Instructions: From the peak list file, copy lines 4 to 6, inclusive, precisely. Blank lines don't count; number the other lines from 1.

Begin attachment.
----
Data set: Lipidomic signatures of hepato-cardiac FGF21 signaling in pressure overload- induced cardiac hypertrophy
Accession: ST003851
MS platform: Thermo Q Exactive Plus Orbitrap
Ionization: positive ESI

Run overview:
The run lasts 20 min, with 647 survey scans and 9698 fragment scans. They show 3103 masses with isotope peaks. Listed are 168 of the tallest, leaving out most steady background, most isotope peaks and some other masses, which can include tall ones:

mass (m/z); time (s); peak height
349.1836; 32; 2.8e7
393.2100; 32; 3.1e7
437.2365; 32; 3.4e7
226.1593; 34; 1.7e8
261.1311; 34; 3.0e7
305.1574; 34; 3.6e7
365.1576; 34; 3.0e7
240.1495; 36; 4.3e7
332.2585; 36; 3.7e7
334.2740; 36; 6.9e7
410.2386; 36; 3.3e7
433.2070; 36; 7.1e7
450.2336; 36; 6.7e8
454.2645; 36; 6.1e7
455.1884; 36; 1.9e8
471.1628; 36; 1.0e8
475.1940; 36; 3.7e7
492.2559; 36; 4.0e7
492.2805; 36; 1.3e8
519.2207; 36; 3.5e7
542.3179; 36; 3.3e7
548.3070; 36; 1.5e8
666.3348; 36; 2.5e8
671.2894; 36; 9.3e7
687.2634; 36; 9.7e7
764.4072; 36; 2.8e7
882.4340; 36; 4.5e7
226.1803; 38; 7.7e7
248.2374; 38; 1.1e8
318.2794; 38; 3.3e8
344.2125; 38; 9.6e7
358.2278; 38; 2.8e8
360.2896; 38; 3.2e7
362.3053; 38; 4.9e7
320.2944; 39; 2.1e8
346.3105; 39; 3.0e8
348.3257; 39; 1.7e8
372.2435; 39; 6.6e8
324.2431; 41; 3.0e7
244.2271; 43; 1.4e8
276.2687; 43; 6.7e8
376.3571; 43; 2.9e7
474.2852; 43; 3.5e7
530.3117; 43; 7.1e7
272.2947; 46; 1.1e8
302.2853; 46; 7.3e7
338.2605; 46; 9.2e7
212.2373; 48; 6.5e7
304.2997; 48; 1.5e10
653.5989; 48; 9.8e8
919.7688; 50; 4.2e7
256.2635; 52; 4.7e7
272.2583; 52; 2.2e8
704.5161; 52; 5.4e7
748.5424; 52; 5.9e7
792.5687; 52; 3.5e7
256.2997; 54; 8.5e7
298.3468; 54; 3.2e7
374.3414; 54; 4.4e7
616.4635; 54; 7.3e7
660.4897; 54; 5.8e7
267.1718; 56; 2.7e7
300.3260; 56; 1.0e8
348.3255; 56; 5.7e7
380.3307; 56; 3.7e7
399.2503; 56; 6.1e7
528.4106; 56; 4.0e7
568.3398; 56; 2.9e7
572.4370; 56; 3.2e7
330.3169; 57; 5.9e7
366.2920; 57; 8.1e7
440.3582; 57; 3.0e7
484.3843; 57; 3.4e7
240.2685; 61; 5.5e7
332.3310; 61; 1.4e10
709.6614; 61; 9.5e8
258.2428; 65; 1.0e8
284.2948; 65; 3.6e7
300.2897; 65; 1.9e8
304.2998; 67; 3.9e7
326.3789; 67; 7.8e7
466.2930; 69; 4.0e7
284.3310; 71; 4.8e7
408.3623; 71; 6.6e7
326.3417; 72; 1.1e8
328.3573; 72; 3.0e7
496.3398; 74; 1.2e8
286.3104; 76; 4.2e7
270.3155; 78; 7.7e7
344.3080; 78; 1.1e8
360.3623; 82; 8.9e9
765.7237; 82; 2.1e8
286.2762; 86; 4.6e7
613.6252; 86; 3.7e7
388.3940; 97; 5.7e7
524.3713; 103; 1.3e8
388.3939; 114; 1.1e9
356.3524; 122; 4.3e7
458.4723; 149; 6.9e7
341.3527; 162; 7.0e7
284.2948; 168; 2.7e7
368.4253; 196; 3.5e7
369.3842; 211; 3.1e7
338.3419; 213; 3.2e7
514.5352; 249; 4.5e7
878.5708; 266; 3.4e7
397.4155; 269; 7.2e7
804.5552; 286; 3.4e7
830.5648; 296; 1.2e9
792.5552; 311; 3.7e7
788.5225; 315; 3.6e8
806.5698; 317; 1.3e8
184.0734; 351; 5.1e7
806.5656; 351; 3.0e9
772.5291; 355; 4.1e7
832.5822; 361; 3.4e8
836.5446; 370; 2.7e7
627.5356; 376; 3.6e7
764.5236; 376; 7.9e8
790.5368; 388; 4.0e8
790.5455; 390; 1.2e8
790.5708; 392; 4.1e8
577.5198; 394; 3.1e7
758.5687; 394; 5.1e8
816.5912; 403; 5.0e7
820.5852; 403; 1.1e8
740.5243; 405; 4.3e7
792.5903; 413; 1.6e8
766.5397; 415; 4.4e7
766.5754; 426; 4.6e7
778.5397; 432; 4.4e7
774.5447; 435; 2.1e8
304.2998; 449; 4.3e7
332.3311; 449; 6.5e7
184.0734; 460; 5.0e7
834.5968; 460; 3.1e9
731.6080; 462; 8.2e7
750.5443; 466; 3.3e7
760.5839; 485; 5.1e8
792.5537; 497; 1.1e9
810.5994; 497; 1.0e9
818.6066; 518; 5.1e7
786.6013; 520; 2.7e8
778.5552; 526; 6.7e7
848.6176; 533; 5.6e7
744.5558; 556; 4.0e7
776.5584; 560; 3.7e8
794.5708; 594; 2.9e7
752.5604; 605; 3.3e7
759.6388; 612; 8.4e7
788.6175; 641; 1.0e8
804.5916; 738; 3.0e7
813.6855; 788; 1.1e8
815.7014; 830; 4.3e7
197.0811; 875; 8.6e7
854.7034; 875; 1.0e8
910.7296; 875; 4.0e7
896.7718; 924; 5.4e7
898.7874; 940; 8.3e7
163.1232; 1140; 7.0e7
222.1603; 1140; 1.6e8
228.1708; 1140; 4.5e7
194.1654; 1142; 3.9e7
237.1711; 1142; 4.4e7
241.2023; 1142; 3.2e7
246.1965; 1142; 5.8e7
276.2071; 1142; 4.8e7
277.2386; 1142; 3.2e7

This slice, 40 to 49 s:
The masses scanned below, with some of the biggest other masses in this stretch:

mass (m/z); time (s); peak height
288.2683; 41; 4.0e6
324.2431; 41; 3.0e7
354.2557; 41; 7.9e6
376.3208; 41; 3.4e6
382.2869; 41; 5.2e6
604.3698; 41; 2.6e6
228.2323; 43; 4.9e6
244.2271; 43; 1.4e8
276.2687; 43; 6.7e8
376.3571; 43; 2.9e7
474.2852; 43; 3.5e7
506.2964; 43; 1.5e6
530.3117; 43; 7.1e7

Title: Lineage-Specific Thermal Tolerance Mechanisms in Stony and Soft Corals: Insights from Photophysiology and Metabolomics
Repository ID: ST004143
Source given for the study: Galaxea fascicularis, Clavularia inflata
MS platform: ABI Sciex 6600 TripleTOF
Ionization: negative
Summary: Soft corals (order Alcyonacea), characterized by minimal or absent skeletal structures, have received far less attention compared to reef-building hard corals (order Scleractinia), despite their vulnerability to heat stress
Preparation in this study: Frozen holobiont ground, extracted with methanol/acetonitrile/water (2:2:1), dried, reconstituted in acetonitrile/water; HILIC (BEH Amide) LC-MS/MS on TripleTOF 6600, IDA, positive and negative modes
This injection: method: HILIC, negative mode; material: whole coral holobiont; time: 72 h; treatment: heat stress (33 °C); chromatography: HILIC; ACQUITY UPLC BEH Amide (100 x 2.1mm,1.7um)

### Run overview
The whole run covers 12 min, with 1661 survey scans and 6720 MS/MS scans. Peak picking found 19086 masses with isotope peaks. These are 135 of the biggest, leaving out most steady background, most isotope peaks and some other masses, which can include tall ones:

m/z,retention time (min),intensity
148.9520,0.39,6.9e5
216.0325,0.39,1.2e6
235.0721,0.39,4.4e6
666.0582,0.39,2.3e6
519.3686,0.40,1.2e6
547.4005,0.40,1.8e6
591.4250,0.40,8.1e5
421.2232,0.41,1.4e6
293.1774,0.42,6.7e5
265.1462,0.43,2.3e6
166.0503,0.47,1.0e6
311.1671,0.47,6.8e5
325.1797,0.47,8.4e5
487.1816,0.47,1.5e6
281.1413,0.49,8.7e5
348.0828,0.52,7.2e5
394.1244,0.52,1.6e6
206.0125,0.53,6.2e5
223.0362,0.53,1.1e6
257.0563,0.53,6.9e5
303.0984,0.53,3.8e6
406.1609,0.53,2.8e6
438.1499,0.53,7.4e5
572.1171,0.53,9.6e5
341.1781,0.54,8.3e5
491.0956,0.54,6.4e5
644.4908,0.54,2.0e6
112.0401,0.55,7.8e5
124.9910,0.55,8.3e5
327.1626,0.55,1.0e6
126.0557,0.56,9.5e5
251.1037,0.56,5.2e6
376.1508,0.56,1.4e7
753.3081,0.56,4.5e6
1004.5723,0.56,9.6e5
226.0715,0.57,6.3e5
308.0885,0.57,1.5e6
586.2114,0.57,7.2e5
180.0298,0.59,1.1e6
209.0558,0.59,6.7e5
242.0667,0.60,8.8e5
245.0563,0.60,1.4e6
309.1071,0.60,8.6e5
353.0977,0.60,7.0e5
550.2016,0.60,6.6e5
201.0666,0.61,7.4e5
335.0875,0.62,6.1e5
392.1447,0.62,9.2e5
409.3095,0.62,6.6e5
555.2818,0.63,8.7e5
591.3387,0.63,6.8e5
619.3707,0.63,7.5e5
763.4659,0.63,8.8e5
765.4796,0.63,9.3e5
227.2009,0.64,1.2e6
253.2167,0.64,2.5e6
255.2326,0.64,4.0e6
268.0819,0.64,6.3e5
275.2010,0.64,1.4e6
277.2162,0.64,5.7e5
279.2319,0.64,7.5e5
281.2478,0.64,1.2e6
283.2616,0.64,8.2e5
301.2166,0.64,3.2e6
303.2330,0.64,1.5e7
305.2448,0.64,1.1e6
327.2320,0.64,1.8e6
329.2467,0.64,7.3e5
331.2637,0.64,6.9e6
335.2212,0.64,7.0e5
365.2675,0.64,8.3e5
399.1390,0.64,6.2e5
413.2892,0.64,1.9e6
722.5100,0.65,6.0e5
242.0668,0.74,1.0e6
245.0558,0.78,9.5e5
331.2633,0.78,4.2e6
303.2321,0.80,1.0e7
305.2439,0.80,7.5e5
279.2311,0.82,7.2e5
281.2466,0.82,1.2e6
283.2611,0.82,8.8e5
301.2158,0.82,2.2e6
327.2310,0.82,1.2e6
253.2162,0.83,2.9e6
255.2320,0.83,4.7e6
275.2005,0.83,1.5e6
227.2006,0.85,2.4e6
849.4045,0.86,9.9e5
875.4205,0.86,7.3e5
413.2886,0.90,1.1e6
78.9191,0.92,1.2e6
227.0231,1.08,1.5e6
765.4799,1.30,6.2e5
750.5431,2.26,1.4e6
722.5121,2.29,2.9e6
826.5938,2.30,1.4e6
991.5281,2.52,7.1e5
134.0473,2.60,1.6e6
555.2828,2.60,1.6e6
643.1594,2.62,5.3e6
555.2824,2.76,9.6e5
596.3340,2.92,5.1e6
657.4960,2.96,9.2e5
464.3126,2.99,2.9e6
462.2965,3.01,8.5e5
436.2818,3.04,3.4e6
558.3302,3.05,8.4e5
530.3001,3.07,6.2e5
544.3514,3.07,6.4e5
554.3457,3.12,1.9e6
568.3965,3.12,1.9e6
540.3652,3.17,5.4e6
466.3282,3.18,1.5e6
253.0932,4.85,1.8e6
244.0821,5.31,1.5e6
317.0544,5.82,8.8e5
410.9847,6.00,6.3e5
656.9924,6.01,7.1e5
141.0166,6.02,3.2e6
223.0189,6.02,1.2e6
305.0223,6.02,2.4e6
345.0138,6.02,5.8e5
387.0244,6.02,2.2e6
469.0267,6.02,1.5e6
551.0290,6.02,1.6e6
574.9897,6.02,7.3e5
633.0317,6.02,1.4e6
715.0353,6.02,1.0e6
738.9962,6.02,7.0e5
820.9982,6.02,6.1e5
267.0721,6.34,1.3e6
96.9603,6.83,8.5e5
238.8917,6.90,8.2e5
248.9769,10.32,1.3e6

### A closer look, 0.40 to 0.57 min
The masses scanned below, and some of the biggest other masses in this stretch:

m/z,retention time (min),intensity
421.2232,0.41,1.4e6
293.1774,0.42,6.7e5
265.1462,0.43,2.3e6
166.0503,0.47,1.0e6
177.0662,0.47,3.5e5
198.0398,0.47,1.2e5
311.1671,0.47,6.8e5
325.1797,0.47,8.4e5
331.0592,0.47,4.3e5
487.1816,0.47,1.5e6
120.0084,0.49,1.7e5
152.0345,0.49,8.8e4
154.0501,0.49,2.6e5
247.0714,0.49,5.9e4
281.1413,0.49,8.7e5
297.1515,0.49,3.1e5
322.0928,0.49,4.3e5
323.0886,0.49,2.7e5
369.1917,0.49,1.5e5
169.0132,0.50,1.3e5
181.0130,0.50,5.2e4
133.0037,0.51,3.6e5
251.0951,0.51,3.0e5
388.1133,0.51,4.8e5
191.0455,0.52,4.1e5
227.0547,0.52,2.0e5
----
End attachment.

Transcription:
Ionization: positive ESI

Run overview:
The run lasts 20 min, with 647 survey scans and 9698 fragment scans. They show 3103 masses with isotope peaks. Listed are 168 of the tallest, leaving out most steady background, most isotope peaks and some other masses, which can include tall ones: